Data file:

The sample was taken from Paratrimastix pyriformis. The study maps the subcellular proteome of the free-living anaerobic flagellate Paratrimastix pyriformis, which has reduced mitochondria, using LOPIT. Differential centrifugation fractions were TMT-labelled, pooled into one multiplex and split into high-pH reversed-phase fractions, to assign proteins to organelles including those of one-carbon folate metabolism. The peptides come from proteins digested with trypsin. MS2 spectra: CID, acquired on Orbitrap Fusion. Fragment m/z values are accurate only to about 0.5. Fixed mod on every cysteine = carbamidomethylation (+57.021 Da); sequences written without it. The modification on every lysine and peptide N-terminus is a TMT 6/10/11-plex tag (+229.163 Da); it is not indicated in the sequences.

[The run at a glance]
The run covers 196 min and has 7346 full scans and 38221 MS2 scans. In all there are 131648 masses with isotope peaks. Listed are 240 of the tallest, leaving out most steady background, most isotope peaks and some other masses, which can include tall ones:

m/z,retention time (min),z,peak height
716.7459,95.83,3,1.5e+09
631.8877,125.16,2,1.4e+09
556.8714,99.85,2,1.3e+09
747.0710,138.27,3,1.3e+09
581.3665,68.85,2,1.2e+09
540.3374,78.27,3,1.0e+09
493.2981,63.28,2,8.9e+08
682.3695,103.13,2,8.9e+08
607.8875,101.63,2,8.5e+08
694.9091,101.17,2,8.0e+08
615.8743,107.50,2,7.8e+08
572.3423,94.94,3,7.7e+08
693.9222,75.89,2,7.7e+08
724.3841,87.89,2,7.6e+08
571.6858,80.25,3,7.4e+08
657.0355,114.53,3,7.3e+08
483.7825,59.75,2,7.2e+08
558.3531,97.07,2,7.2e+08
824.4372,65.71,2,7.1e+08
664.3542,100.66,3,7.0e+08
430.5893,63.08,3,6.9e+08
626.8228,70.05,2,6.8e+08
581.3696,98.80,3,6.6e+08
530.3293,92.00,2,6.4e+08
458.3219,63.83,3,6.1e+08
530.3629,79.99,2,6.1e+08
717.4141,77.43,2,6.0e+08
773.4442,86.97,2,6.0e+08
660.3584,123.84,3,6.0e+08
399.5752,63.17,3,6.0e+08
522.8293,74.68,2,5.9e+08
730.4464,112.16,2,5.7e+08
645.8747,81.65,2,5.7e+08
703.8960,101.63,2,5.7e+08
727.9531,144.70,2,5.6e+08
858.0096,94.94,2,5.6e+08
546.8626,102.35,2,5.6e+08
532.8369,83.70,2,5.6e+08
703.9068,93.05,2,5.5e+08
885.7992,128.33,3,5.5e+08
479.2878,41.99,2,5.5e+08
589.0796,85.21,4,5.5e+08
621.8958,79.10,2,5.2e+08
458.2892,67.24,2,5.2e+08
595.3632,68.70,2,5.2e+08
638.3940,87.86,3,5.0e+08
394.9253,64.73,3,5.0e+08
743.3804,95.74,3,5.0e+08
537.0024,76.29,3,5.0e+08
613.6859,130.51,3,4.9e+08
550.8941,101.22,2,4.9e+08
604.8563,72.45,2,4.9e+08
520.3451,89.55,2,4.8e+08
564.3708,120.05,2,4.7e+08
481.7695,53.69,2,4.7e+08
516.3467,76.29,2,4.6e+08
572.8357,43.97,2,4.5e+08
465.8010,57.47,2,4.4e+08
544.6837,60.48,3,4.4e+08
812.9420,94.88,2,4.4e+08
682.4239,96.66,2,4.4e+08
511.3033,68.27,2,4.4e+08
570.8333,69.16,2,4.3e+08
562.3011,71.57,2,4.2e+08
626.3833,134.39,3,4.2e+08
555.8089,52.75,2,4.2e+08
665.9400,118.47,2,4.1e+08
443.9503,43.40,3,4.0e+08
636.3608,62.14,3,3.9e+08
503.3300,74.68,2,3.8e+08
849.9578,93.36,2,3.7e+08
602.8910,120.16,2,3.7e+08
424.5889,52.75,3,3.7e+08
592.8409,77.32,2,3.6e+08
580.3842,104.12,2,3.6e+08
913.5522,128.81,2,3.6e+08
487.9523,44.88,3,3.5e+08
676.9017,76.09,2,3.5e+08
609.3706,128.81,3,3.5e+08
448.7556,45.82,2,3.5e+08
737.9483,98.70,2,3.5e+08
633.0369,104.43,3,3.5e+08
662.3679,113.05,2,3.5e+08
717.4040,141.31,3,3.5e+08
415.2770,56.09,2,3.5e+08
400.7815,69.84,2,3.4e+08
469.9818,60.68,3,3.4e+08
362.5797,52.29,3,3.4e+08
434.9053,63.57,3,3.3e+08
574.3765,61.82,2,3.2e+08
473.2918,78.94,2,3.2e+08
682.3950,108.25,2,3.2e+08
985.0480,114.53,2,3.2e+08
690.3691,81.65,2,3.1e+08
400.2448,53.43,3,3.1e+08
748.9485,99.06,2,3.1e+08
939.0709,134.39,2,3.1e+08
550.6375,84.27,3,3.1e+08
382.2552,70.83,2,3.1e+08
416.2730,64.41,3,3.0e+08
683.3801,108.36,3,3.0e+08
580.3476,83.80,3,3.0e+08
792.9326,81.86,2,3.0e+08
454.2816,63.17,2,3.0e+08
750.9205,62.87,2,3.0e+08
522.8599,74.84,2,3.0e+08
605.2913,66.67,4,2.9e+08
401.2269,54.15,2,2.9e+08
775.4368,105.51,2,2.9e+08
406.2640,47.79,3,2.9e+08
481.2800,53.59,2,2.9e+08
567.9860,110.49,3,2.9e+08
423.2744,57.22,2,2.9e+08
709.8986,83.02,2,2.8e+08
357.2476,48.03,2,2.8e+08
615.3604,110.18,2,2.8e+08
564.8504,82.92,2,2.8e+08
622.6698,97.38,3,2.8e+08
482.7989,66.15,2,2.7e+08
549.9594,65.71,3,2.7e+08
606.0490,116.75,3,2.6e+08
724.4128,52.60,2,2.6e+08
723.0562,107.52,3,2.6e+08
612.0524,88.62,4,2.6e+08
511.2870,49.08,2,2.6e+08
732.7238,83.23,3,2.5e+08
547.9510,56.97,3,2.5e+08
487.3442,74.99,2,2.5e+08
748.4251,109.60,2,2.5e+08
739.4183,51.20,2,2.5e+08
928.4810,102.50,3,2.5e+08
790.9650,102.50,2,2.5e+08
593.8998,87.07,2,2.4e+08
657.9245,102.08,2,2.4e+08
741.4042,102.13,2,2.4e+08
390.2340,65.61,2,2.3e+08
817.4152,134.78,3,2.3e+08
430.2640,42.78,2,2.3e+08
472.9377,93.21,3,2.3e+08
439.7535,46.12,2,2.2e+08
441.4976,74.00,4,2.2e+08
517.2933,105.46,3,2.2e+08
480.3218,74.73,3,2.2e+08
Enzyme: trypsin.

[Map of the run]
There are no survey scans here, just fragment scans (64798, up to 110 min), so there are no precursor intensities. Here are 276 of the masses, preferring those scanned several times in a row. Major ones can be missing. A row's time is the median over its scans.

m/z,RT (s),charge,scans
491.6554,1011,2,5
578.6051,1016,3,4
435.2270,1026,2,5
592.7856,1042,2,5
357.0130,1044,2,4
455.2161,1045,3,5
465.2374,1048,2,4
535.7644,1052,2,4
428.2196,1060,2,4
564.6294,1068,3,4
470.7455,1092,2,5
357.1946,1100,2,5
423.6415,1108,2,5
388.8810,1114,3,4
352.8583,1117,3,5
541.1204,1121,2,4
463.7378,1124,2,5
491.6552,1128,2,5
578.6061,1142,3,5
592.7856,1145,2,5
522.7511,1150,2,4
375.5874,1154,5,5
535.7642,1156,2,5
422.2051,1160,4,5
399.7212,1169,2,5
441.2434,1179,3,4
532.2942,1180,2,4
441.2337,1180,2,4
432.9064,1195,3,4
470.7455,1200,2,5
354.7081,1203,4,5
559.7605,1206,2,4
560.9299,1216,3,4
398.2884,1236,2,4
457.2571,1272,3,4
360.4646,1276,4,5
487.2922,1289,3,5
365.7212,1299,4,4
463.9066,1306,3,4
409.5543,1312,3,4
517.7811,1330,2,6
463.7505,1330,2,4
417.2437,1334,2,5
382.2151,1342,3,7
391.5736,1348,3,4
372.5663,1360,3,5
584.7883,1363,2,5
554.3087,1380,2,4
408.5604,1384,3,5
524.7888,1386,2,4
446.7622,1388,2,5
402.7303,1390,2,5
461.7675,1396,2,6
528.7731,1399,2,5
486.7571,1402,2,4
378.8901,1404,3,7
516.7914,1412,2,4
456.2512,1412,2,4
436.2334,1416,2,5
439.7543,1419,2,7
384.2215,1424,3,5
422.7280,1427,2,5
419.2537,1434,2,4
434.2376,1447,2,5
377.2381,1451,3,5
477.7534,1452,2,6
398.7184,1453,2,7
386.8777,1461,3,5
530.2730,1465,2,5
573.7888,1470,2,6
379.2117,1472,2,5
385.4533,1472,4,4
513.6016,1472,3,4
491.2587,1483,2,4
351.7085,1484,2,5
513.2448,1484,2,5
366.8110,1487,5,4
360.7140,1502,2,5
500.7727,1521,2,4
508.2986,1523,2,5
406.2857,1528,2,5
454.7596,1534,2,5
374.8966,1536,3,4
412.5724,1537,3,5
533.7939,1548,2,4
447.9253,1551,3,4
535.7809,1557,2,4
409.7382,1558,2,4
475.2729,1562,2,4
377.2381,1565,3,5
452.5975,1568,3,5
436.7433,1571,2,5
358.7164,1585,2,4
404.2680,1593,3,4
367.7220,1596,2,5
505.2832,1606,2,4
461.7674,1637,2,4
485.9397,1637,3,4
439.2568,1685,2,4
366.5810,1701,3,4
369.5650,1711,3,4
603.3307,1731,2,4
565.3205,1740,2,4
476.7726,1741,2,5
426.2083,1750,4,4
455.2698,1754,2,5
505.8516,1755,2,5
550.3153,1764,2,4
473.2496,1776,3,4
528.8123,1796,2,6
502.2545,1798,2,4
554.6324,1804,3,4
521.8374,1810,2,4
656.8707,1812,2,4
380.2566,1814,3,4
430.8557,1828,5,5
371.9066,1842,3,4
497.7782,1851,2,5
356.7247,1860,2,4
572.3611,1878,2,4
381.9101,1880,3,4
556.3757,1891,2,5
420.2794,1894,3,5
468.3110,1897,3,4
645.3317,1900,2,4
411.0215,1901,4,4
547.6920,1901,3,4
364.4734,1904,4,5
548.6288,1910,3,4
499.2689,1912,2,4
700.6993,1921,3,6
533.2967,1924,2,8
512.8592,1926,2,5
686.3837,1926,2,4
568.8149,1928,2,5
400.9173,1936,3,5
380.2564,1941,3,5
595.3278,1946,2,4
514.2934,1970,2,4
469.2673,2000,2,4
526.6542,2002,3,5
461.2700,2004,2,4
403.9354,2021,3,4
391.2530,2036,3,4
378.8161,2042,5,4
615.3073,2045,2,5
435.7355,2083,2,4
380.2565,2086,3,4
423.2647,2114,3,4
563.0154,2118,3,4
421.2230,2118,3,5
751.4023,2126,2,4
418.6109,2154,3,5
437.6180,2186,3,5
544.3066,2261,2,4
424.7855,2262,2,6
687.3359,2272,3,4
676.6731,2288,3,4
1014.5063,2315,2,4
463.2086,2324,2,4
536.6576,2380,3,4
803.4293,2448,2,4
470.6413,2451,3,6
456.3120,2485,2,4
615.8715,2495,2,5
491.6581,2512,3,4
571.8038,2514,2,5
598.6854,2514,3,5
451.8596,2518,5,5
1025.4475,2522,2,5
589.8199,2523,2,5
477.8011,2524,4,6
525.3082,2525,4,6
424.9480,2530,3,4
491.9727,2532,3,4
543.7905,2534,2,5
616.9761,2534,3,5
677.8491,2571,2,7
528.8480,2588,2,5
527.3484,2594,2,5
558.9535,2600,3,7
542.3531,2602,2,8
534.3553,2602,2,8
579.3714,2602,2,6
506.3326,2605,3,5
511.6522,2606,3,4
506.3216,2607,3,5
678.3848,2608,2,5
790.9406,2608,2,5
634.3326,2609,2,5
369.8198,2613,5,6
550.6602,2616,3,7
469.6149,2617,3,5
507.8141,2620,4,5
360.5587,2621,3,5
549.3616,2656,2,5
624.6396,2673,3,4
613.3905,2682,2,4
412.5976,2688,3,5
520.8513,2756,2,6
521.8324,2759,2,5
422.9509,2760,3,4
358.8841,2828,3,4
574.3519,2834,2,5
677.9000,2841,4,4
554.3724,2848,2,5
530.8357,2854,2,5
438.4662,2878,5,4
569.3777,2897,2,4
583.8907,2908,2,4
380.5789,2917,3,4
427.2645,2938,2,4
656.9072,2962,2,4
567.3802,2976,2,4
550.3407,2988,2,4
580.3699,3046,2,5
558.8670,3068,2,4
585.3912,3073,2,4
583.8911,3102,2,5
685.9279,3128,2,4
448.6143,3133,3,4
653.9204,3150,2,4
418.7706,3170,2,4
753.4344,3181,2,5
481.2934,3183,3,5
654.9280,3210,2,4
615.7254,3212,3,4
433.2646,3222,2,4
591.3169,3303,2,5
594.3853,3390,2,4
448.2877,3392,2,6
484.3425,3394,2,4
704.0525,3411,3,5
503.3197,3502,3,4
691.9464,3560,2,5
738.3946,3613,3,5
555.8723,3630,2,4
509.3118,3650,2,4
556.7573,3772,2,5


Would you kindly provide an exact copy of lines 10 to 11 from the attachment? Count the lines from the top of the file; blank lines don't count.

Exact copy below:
540.3374,78.27,3,1.0e+09
493.2981,63.28,2,8.9e+08